Thanks for the suggestion Paul but I am not sure this works, maybe you (or
someone else) can clarify. I knew I could bootstrap, as you suggested,
however, I think there is a problem you omit. The joint inequalities imply
that the frontier of the acceptance region is not continuous, which is a
problem for hypothesis testing (deriving the distribution for the test). To
see this, notice that my original hypothesis a > 0 and a + b < 0 can be
re-written as (a+b)^(sign of (-a)) < 0. However, even if bs would give me a
test result if I bootstrapped (a+b)^(sign of (-a)) < 0 I do not think that
result is valid. The composite hypothesis makes it quite difficult I
believe. Redefine a + b = -g, then the region we are looking for, in a (a,g)
graph, is the positive quadrant. Think about estimates such that you are
really close to (0,0) but in the region where a is negative, now draw
different sized circles around that point to represent different critical
values, as you can see, there's no easy formula to represent the area of
these circles that falls into the positive quadrant. I think this is more or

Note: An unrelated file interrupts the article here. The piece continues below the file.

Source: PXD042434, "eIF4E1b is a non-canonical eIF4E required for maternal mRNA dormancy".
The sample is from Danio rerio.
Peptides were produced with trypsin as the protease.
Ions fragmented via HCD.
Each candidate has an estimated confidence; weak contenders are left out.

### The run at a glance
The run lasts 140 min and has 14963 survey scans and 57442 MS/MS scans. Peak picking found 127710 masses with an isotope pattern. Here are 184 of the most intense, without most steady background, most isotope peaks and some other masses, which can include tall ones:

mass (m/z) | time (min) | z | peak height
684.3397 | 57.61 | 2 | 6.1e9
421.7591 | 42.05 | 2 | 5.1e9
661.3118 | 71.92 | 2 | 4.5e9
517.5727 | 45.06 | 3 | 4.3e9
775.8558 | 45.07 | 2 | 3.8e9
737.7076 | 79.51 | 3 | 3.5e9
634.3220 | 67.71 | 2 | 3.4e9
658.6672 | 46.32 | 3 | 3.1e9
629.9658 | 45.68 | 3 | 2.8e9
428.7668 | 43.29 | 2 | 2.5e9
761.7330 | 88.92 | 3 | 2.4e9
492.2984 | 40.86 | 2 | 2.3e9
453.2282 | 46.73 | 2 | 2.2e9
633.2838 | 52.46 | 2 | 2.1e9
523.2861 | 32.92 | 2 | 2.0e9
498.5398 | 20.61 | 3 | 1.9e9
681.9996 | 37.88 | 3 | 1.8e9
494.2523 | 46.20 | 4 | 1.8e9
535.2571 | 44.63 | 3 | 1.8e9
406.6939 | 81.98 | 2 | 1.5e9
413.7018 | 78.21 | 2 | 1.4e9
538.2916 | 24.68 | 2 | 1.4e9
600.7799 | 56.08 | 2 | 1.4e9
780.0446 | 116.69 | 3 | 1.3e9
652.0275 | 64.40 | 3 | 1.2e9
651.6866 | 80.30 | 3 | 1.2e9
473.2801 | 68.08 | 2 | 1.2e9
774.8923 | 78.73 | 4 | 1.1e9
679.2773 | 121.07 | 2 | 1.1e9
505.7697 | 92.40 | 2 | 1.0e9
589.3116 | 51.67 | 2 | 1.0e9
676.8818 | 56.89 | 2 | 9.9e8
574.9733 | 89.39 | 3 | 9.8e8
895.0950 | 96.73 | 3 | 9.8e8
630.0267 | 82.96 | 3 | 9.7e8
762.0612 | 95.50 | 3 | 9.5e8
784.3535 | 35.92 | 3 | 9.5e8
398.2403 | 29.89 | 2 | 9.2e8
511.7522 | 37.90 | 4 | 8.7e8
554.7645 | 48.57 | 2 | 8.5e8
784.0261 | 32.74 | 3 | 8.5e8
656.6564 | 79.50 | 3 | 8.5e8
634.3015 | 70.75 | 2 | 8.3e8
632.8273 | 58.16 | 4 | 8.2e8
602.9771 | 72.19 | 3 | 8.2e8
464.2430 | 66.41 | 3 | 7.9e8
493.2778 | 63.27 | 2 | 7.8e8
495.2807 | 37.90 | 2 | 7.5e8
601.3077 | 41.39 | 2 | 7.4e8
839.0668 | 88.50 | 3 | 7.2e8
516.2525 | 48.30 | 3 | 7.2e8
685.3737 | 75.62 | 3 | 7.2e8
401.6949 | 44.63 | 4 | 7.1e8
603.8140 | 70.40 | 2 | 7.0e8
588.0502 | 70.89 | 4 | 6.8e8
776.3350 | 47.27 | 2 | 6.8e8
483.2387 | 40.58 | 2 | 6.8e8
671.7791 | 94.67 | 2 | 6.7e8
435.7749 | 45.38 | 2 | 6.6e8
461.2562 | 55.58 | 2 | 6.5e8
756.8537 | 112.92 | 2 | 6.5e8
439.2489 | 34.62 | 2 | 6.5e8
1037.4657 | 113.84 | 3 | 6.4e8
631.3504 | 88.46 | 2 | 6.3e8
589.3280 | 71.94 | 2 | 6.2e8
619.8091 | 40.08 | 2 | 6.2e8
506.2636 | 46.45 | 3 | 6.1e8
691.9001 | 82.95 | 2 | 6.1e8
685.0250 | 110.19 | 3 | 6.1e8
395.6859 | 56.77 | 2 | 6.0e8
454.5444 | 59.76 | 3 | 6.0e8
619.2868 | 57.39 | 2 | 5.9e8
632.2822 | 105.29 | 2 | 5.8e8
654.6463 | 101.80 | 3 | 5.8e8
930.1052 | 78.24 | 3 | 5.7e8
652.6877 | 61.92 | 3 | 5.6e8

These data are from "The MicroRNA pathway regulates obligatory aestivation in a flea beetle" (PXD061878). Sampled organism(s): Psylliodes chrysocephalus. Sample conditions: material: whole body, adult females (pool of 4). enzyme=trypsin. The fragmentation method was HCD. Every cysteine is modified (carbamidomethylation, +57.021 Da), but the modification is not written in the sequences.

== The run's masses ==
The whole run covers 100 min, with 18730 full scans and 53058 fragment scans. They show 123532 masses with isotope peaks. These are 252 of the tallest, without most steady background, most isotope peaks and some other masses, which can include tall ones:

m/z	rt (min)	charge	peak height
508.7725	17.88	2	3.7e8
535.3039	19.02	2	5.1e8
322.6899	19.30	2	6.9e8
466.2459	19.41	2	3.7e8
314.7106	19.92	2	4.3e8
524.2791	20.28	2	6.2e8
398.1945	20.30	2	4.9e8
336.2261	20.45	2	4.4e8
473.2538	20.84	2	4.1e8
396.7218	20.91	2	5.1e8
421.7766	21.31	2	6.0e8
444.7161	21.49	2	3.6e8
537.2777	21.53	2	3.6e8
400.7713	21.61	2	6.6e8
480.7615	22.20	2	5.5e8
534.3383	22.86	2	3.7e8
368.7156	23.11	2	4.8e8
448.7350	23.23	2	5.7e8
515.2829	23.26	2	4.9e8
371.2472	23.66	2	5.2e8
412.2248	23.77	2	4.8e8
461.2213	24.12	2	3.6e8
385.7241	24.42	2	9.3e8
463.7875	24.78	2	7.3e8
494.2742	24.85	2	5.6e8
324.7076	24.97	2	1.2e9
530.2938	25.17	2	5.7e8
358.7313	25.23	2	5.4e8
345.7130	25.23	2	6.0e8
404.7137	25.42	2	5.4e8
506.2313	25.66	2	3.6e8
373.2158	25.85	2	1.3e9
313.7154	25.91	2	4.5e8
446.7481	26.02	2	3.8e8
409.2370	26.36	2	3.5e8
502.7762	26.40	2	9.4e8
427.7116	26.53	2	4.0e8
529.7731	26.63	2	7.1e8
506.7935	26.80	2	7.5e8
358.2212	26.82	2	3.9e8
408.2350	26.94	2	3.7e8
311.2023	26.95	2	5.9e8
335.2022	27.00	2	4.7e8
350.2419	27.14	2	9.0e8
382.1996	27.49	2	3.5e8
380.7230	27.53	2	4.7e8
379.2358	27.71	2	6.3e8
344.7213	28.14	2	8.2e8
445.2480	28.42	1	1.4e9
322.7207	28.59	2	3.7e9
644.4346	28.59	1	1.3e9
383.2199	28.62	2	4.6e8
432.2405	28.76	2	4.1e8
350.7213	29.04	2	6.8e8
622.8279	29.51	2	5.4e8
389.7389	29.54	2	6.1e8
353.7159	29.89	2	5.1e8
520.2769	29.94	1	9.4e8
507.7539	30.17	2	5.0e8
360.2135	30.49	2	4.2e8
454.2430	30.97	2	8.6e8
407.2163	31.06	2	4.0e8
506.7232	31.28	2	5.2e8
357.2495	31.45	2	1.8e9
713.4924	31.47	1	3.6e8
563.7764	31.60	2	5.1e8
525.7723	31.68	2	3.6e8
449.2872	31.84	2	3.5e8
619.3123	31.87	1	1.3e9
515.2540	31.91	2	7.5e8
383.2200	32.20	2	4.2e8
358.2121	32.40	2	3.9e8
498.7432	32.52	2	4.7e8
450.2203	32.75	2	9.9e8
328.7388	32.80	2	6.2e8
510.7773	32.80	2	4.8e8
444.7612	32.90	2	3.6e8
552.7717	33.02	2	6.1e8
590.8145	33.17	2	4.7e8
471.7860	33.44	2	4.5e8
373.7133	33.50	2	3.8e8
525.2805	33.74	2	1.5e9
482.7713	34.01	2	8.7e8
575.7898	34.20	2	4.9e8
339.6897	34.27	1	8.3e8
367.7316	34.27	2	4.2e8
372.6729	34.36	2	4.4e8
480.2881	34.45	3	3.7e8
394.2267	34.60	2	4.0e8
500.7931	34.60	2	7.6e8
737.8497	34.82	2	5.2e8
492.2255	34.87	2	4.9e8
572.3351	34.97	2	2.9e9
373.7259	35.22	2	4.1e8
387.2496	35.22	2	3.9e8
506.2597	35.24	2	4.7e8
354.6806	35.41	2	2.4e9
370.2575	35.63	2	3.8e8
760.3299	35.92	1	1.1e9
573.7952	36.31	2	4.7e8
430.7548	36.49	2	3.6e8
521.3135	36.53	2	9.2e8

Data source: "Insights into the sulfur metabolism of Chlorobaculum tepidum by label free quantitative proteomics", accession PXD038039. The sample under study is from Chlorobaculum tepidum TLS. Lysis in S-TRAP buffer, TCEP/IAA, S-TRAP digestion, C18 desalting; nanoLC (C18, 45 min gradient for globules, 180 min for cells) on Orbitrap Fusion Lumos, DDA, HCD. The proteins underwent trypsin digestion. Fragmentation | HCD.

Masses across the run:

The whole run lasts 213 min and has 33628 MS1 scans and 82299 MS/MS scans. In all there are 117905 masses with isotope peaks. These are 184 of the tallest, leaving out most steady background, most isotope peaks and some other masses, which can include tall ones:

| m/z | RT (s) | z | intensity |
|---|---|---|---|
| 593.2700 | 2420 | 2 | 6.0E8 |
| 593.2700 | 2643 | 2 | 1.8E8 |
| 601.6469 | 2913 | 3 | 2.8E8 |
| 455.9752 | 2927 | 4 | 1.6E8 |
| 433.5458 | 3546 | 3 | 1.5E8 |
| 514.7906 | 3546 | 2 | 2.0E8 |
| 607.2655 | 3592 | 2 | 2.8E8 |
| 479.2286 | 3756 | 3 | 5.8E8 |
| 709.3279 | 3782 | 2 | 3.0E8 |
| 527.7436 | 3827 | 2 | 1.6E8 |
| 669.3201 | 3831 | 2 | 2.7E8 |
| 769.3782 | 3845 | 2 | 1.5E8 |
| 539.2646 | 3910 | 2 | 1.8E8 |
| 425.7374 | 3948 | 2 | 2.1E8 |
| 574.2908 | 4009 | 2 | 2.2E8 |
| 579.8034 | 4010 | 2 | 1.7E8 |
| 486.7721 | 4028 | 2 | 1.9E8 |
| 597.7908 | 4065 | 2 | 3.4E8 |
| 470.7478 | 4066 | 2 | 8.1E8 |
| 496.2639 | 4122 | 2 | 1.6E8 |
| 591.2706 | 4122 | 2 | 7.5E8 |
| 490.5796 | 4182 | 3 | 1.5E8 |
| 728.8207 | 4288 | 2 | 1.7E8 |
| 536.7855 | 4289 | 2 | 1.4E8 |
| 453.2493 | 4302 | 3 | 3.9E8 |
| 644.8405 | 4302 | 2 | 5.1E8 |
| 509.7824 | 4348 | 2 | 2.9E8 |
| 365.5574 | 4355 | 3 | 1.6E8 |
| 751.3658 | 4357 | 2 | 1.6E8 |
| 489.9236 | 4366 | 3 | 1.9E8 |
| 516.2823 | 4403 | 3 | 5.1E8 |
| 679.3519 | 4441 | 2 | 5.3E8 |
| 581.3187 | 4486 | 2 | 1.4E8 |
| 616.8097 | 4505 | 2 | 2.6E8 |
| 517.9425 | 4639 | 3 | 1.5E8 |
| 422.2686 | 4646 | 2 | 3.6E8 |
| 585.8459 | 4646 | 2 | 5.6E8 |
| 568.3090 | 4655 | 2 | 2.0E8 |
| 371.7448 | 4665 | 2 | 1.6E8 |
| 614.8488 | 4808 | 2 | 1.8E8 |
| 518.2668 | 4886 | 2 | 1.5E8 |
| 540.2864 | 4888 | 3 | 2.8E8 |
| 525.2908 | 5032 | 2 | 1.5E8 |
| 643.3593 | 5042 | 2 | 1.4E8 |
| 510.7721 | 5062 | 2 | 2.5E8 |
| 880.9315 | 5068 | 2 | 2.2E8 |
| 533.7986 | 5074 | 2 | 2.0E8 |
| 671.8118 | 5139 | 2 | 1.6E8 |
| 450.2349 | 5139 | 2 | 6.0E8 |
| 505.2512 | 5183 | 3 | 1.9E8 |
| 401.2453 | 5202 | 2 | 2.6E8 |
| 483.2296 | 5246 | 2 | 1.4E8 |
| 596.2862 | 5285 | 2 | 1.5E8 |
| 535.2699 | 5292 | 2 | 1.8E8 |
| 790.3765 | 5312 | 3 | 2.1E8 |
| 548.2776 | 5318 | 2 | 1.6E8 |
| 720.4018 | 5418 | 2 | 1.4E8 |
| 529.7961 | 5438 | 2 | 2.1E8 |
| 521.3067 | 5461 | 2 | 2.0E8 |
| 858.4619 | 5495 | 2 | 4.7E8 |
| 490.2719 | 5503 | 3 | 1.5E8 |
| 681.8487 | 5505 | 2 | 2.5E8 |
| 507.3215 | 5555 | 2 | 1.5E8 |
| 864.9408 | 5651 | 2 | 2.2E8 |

less a way to represent the difficulty of this problem. Is there something I
am missing about bootstrapping that solves this problem? Thanks again Paul,
since nobody was answering I was thinking that this might just be so trivial
that nobody wanted to bother answering it.
This can be bootstrapped, without any programming, using the -bs- command.
Using the auto data set (& changing the hypothesis slightly),
the following will do it:
bs "xtprobit foreign weight, re i(rep78)"
I trust that your application makes more sense than this one.
Adapt as necessary. No spaces are permitted when describing
the hypotheses to be tested. A reps option is needed.
See help for the command -bs- for more details, inclusing the meanings of
the difference confidence intervals.